Socioeconomic Patterning in Changes in Child Exposure to Secondhand Smoke After Implementation of Smoke-Free Legislation in Wales
AuthorMoore, GF; Holliday, JC; Moore, LAR
Source TitleNicotine and Tobacco Research
PublisherOXFORD UNIV PRESS
University of Melbourne Author/sMoore, Laurence
AffiliationMelbourne School of Population and Global Health
Document TypeJournal Article
CitationsMoore, G. F., Holliday, J. C. & Moore, L. A. R. (2011). Socioeconomic Patterning in Changes in Child Exposure to Secondhand Smoke After Implementation of Smoke-Free Legislation in Wales. NICOTINE & TOBACCO RESEARCH, 13 (10), pp.903-910. https://doi.org/10.1093/ntr/ntr093.
Access StatusOpen Access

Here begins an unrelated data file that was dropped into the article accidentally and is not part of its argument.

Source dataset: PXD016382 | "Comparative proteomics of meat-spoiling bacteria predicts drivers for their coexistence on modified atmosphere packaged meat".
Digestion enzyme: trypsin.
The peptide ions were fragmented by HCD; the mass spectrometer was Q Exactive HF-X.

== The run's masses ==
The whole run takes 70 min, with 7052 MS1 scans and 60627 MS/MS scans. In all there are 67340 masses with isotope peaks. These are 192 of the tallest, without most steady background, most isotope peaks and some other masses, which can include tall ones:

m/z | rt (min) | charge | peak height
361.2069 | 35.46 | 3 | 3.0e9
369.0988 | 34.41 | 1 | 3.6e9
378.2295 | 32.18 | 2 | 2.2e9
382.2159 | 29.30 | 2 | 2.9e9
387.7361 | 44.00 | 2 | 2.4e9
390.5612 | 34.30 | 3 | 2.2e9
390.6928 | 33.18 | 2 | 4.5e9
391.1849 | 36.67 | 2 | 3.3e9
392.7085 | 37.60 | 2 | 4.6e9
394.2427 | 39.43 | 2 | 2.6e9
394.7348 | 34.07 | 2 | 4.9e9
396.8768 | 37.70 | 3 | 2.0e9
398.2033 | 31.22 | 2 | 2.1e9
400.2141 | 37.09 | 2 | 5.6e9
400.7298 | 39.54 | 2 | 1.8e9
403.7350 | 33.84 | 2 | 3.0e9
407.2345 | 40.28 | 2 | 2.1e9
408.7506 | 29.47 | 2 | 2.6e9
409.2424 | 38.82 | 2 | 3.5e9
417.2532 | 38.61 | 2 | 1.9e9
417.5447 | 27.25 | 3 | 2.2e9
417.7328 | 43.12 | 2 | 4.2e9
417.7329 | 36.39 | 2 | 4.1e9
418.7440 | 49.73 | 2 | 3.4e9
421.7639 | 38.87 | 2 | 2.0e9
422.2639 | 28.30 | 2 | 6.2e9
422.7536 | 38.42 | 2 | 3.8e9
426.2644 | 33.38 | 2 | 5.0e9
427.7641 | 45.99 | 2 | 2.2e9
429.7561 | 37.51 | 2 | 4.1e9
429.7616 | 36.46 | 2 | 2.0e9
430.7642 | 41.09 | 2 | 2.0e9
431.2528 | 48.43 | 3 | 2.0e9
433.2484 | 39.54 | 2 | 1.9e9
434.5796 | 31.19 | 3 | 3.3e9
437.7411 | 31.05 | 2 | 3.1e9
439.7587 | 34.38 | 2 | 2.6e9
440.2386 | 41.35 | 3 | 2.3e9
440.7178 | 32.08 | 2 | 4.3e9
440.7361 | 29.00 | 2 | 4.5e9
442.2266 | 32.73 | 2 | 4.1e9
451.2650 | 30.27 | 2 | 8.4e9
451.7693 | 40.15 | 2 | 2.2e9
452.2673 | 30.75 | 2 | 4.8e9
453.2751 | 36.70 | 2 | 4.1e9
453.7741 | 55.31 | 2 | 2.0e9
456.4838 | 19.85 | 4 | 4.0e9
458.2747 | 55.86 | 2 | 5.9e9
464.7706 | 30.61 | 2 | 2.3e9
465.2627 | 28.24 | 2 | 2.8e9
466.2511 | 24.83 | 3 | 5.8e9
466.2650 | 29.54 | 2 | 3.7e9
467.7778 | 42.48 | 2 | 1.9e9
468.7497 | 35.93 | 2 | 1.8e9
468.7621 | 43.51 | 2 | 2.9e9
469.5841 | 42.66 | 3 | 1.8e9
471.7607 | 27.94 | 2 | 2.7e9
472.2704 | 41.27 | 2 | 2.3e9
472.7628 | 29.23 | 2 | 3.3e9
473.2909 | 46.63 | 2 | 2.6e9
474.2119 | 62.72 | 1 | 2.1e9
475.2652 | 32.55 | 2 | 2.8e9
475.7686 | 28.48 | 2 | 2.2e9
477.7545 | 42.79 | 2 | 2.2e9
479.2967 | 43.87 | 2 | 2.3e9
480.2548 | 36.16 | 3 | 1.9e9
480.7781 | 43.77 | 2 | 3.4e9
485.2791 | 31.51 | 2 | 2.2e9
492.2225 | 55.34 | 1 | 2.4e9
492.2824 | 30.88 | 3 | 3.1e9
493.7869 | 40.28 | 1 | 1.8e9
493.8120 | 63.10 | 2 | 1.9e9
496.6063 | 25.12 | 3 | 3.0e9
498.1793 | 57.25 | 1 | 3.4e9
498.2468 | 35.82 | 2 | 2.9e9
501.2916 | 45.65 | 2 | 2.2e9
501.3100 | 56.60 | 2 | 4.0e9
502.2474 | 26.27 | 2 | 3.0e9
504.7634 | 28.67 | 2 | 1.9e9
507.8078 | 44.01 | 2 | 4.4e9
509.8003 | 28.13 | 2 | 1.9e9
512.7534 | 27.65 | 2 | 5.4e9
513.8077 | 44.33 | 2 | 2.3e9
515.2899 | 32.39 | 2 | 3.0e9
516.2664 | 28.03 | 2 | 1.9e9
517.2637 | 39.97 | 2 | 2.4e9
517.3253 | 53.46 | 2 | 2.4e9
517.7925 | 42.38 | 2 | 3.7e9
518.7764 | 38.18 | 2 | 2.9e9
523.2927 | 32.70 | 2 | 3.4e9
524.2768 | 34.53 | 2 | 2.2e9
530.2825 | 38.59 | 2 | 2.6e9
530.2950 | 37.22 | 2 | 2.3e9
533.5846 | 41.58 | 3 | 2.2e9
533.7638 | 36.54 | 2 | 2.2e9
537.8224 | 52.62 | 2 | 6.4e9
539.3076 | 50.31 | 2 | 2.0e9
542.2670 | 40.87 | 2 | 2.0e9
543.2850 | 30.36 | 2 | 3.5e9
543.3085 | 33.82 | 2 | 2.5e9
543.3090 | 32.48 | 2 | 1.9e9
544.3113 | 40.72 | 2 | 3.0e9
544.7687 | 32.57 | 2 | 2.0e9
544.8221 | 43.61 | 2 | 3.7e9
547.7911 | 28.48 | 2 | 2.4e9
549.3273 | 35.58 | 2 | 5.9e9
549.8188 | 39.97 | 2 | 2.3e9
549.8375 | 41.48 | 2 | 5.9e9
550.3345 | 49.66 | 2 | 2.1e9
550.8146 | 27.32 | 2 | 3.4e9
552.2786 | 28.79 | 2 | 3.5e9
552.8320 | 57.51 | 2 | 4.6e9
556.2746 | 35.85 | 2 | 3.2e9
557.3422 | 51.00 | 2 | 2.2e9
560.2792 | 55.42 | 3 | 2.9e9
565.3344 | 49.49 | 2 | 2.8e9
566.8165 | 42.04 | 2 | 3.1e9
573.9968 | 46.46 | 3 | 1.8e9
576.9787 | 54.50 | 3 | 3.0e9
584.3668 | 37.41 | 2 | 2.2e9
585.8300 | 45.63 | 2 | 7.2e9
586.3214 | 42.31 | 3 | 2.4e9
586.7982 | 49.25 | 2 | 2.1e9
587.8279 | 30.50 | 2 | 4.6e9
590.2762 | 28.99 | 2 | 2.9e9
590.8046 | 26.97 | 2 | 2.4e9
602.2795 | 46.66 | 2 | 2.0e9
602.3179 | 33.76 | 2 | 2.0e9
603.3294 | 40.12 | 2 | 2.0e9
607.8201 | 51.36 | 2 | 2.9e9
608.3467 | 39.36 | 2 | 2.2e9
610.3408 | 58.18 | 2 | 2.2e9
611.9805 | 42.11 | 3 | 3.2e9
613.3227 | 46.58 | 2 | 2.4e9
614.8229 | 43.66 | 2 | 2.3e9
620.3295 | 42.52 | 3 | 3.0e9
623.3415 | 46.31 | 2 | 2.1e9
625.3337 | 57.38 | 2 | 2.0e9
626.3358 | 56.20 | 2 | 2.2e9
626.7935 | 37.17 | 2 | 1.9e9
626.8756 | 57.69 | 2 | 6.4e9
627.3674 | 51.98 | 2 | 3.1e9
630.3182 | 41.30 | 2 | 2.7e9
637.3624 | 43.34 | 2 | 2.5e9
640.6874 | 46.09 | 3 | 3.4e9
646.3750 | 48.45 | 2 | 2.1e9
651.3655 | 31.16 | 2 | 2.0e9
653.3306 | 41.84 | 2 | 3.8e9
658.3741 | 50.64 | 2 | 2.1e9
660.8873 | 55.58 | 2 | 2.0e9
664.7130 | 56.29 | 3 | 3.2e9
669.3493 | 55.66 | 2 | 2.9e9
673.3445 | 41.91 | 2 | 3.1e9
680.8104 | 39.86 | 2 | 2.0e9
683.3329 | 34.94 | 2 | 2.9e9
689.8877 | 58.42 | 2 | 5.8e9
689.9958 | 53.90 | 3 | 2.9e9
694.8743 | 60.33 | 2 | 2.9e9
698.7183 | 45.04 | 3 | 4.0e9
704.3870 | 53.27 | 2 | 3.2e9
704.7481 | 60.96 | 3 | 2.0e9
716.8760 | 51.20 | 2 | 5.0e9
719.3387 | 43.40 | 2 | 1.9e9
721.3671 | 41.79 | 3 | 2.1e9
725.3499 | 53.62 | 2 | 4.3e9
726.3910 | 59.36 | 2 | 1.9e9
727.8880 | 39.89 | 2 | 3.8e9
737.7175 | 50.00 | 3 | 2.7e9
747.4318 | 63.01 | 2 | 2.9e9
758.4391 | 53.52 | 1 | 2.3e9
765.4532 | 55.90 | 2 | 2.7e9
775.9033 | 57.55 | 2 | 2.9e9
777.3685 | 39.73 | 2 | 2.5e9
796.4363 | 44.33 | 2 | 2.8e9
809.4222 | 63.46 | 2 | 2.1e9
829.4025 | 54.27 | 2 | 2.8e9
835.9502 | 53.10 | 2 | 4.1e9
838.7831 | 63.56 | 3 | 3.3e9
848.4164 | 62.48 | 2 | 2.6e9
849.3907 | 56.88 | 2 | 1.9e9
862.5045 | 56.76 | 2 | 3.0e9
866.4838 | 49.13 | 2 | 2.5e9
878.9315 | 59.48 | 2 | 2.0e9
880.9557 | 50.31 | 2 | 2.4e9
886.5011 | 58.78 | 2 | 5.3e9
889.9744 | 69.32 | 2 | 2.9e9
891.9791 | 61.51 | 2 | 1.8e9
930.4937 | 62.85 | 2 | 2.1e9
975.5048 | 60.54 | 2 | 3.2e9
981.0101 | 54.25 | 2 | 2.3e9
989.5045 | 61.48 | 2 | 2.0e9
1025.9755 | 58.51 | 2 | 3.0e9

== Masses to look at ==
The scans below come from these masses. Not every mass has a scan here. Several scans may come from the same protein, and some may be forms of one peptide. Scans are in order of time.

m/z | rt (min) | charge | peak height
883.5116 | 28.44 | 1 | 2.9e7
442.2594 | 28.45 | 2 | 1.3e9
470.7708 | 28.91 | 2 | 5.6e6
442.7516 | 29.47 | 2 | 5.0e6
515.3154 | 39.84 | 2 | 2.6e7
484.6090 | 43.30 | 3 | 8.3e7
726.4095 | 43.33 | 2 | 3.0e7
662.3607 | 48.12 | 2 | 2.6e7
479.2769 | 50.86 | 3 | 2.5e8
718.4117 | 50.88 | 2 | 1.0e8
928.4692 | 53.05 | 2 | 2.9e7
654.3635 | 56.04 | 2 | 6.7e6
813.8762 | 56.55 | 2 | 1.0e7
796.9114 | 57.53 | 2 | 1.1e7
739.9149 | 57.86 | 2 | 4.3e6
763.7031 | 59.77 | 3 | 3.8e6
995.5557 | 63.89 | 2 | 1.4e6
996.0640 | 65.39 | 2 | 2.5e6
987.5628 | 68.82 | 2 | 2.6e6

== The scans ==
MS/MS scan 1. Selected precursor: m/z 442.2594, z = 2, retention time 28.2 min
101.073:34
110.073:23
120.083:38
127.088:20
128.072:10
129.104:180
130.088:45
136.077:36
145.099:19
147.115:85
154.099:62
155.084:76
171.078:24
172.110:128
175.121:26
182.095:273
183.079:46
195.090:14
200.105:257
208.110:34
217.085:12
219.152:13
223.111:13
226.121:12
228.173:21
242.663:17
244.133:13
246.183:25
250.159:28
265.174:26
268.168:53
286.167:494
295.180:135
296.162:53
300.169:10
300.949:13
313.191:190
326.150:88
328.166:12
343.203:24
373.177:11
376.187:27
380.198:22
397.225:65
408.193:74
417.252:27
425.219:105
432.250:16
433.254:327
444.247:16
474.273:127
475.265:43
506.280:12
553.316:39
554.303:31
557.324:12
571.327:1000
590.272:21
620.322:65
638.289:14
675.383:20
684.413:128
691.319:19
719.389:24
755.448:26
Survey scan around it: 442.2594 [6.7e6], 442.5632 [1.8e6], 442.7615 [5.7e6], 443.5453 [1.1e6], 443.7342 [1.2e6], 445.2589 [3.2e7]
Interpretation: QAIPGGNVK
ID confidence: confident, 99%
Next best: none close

INTRODUCTION: Secondhand smoke (SHS) exposure is higher among children from lower socioeconomic status (SES) households. Legislation banning smoking in public places has been linked with reduced SHS exposure in children. However, socioeconomic patterning in responses to legislation has been little explored. METHODS: A total of 3,083 children aged 10-11 years, within 75 Welsh primary schools, completed questionnaires either before legislation or 1 year later. Saliva samples were provided by 2,787 of these children for cotinine assay. Regression analyses assessed socioeconomic differences in SHS exposure, and associations of legislation with exposure among children from low, medium, and high SES households. Changes in parental smoking in the home, car-based exposure, and perceived norms were assessed. RESULTS: SHS exposure was highest among children from lower SES households. The likelihood of providing a sample containing an undetectable level of cotinine increased significantly after legislation among children from high [relative risk ratio (RRR) = 1.44, 95% CI = 1.04-2.00] and medium SES households (RRR = 1.66, 95% CI = 1.20-2.30), while exposure among children from lower SES households remained unchanged. Parental smoking in the home, car-based SHS exposure, and perceived smoking prevalence were highest among children from low SES households. Parental smoking in the home and children's estimates of adult smoking prevalence declined only among children from higher SES households. CONCLUSIONS: Post-legislation reductions in SHS exposure were limited to children from higher SES households. Children from lower SES households continue to have high levels of exposure, particularly in homes and cars, and to perceive that smoking is the norm among adults.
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